Rush Limbaugh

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RUSH: I gotta tell you this. I don’t know how this slipped my mind. I screened the new Rambo movie last night at home, as a powerful, influential member of the media. It’s Stallone’s new movie, Rambo. I have to confess: I have not seen any of the previous Rambo movies. Now, this Rambo movie, the movie takes off on the violence in Burma; all of the slaughter of the Burmese monks and so forth. It takes off. It just so happens that Rambo happens to be retired there, and he’s running around; he’s capturing snakes and doing other things for a local business that does snake shows with snake charmers. He’s got his little cadre of Burmese associates and friends and so forth. Out of the blue a group of bleeding heart religious liberals shows up, led by a man and a woman. The guy who plays the role, played the priest on The Sopranos that Carmela almost had the affair with while Tony was out with the Russian babe, and these people are portrayed just perfectly. They’re do-gooder, bleeding heart liberals. They want to go into the midst of this genocide to do the Lord’s work and try to get these mean people to stop being mean. They want Rambo to take ’em up to the heart of the battle here in his boat that he goes out and catches snakes in.

Rambo says, ‘You’re not going to change nut’in’. You won’t change anything.’

They say, ‘With attitudes like yours, it’s no wonder the world is a horrible place. With attitudes like yours, it’s no wonder nothing ever changes!’

‘You’re not going to change anything.’

Here’s Obama saying, ‘It isn’t going to change anything.’ That’s a great way to close the ad.

Anyway, Rambo decides to go ahead and take these people up to where they want to go, and they get captured. He saves the day, gets ’em out of the jam that they’re in by trailing behind. He whacks a bunch of these bad guys with his bow and arrow — Pshew! Pshew! — after these do-gooder bleeding hearts who want to ‘make a difference.’ They are portrayed perfectly. Military people in this, the mercenaries, the military, it’s just fascinating — and folks, it is graphic gory. You think the first 20 minutes or so of Saving Private Ryan was graphic? Whoa! It was nothing compared to this. Anyway, after Stallone saves this group of people, this bunch of lily-livered linguine-spined, ‘We’re going to change the world, Mr. Limbaugh, by making at a better place, because we care,’ and they finally get to the belly of the beast. They find out what a bunch of reprobate, murdering tyrants these little people are, Burmese people. After Stallone saves their lives and rescues them, they move on to another camp and tell him to leave them alone, and this leader of the group says, ‘I’m sorry. I’ve gotta report what you did. Taking a life is never warranted,’ and he’s just saved them! It goes on and on. I think it opens tomorrow night. But I’m sitting there, and I’m cheering. Folks, it is the perfect portrayal what would happen if you let MoveOn.org, the Democrat Underground, Madeleine Albright or anybody run US foreign policy in the war on terror.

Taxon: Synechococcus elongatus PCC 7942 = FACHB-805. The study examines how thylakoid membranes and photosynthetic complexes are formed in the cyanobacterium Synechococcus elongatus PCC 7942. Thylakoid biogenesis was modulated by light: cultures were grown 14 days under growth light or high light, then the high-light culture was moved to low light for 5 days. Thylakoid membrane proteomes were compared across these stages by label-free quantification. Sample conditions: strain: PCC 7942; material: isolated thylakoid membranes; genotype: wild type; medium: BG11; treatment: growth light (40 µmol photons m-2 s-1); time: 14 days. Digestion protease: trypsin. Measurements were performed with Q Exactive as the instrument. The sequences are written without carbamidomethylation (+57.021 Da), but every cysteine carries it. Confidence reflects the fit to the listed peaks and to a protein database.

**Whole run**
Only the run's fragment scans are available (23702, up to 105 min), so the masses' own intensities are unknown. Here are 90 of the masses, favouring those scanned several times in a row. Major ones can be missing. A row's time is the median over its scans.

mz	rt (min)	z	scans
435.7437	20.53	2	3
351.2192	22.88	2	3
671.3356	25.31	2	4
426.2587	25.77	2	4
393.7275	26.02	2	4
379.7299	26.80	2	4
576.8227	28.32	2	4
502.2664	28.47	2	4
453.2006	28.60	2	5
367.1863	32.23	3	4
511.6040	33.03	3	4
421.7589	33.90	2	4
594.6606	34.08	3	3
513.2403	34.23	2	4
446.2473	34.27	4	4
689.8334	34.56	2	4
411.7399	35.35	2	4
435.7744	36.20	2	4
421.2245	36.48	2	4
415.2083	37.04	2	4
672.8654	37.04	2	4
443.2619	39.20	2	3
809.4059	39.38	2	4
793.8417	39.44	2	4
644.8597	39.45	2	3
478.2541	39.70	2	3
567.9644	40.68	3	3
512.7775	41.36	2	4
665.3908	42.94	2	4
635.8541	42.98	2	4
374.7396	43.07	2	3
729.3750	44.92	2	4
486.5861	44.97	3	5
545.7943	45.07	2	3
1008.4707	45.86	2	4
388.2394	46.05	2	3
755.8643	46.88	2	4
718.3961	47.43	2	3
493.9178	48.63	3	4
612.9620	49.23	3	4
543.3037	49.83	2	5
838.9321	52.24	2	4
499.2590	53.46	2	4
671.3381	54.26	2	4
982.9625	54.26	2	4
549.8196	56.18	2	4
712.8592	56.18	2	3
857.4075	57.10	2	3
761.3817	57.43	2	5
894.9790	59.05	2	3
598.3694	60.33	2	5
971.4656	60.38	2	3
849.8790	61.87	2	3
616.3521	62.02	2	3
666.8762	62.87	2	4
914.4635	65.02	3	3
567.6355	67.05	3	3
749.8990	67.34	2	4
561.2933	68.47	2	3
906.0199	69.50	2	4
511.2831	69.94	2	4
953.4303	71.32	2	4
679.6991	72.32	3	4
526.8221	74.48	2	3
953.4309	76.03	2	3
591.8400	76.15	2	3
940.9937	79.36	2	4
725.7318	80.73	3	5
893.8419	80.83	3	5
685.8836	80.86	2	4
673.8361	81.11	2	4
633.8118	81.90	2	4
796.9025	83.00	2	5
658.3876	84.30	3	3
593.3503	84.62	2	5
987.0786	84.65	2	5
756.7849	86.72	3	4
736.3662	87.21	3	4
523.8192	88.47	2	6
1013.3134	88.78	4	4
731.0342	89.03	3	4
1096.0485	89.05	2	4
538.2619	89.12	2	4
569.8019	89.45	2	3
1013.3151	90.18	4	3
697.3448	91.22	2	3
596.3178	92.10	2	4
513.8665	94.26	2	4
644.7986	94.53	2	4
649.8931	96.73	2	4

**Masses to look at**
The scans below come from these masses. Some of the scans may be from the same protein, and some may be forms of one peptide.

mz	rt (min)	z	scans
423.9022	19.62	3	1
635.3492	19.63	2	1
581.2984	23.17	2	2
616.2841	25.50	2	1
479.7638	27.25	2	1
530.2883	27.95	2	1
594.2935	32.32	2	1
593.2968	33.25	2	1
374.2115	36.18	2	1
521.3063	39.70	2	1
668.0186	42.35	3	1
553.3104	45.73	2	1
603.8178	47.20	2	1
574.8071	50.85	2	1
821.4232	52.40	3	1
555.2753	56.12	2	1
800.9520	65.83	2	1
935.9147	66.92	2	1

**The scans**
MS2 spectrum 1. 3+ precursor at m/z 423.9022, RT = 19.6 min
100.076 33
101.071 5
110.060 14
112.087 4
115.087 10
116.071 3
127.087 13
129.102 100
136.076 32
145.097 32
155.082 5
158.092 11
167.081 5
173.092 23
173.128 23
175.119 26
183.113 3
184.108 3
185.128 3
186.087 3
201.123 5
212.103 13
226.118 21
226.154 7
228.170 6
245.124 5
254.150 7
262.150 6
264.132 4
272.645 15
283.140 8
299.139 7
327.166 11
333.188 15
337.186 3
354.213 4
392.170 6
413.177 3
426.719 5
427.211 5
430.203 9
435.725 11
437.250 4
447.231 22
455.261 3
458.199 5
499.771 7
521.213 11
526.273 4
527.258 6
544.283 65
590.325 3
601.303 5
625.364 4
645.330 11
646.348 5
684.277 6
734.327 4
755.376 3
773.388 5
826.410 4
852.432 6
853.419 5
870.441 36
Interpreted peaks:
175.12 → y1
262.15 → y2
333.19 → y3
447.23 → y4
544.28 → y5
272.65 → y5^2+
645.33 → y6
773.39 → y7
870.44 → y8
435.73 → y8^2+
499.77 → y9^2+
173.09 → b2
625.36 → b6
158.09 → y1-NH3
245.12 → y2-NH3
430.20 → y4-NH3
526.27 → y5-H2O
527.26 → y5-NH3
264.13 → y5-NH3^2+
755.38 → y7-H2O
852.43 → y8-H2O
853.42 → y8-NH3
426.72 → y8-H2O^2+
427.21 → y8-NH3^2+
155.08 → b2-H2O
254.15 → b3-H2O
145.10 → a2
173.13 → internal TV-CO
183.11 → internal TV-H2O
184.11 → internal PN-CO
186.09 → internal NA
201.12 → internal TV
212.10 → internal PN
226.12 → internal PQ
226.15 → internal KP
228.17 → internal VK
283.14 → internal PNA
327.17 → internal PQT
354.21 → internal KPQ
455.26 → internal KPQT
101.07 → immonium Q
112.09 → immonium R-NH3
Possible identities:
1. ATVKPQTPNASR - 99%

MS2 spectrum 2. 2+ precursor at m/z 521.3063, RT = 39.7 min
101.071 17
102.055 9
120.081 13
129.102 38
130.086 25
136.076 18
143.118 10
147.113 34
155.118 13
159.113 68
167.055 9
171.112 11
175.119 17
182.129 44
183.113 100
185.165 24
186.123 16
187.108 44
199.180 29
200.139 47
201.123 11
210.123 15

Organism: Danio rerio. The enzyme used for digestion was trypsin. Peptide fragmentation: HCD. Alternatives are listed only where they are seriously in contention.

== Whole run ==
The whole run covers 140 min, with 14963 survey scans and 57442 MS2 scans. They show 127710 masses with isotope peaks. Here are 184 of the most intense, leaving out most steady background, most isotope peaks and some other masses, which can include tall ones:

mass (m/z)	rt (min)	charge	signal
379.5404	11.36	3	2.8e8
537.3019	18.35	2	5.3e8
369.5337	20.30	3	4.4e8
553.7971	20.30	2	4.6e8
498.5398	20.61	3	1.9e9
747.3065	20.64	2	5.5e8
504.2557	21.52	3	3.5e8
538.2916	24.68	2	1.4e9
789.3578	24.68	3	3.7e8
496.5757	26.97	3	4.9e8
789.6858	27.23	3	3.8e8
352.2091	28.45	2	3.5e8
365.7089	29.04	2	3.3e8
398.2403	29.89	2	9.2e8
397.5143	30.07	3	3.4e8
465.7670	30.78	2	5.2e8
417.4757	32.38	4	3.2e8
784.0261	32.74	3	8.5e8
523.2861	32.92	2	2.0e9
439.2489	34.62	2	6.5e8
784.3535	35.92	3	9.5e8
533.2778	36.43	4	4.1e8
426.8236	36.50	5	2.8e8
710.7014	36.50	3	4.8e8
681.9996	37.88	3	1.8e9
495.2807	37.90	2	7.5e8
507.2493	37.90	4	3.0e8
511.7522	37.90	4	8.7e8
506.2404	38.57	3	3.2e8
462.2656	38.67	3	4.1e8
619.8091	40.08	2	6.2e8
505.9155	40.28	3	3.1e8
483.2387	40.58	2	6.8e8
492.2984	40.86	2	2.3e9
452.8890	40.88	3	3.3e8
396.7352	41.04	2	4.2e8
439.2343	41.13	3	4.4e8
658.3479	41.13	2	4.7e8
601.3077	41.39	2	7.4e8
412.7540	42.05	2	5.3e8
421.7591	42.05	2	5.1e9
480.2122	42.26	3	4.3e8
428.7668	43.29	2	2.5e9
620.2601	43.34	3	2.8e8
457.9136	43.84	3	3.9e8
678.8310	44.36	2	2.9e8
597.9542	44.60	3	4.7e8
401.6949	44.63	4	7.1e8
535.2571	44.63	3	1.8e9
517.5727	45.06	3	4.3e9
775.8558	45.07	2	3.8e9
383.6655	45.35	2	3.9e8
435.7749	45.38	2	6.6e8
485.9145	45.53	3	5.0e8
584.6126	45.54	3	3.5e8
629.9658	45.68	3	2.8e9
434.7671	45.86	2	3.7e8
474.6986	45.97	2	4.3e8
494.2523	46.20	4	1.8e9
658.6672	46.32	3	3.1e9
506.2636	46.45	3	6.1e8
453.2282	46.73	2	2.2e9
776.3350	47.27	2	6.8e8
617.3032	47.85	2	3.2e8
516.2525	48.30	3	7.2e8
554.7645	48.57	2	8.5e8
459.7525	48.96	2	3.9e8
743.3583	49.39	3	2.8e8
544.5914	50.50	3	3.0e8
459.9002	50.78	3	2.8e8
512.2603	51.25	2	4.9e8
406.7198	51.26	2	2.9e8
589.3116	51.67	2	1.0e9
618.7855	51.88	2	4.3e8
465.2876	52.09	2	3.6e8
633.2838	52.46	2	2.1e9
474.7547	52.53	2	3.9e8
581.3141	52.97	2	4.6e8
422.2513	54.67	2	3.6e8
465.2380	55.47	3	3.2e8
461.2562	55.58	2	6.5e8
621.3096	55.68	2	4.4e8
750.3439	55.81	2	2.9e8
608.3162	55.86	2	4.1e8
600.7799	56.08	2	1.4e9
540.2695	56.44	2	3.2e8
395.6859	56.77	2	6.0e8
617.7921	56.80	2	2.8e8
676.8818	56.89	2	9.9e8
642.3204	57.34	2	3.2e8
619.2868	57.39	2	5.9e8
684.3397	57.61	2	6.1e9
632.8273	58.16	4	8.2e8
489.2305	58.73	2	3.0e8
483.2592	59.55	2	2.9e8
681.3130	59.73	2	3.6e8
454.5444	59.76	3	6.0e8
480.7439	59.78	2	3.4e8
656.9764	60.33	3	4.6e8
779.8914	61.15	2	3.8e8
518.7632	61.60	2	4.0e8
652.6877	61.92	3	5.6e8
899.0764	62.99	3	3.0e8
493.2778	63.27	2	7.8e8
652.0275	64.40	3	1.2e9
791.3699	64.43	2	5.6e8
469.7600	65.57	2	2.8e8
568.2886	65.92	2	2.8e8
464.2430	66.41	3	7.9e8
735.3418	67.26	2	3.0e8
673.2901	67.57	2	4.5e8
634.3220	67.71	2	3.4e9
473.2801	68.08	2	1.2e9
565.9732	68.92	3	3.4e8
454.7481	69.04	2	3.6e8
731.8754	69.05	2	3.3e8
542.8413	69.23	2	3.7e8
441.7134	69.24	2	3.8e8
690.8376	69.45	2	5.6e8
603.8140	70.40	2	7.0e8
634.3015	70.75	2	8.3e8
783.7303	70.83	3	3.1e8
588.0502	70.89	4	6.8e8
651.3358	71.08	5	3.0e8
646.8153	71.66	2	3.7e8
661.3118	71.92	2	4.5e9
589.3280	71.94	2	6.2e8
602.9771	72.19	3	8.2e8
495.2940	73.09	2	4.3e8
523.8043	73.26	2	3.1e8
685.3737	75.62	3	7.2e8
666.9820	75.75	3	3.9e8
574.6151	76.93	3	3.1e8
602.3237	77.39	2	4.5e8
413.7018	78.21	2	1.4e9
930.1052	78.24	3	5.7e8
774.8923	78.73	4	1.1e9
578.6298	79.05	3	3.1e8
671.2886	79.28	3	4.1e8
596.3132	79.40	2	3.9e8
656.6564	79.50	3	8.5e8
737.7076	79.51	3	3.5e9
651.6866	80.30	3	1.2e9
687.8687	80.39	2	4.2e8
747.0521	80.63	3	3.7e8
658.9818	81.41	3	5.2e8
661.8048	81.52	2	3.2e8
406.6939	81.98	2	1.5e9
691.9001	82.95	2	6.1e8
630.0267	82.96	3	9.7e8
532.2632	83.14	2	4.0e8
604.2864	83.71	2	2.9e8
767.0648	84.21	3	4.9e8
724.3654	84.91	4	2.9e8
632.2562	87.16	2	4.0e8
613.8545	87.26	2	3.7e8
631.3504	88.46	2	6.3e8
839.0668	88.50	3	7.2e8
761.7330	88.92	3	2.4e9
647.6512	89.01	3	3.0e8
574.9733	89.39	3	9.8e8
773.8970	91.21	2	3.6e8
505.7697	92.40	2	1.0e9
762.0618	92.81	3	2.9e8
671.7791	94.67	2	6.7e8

It portrays exactly the kind of things that some of our people even want to do with terrorists at Guantanamo. I was sitting there just laughing and chuckling because of the portrayal of this group. I don’t mean to insult them as church people, but they do come from a religious mission and so forth. But they’re just naïve as they can be about the nature of Undeniable Truth of Life, number 18: ‘Ours is a world governed by the aggressive use of force,’ and Rambo tries to tell them. Rambo says, ‘You’re not going to change anything. Nothing’s going to change.’ He ends up saving them two or three times in the movie, and a bunch of other people, too — and they still have no appreciation. Well, I take it back. Toward the end of the movie, in the last battle, the leading… (interruption) What? Yes, you do need to see the movie. Oh, they’re telling me I’ve giving too many details of the movie? That’s right. Okay, I won’t tell you what I was going to say. I won’t tell you. But hearing me describe it I know is unique and highly descriptive, and look there are some gaps. There’s some travel gaps in it. I mean, these people out of the blue, here this guy Rambo is in the jungles of Burma, and out of the blue comes a guy wearing a sport coat, an open-collared shirt claiming, ‘I gotta find my church people. They’re lost.’ Now, how did he get there? The guy got on the plane in Kansas. Once you get to Burma, how do you find Rambo? There’s some gaps in here, but you forget those when you start watching — and the villains, you hate ’em, as you should. All right, too much.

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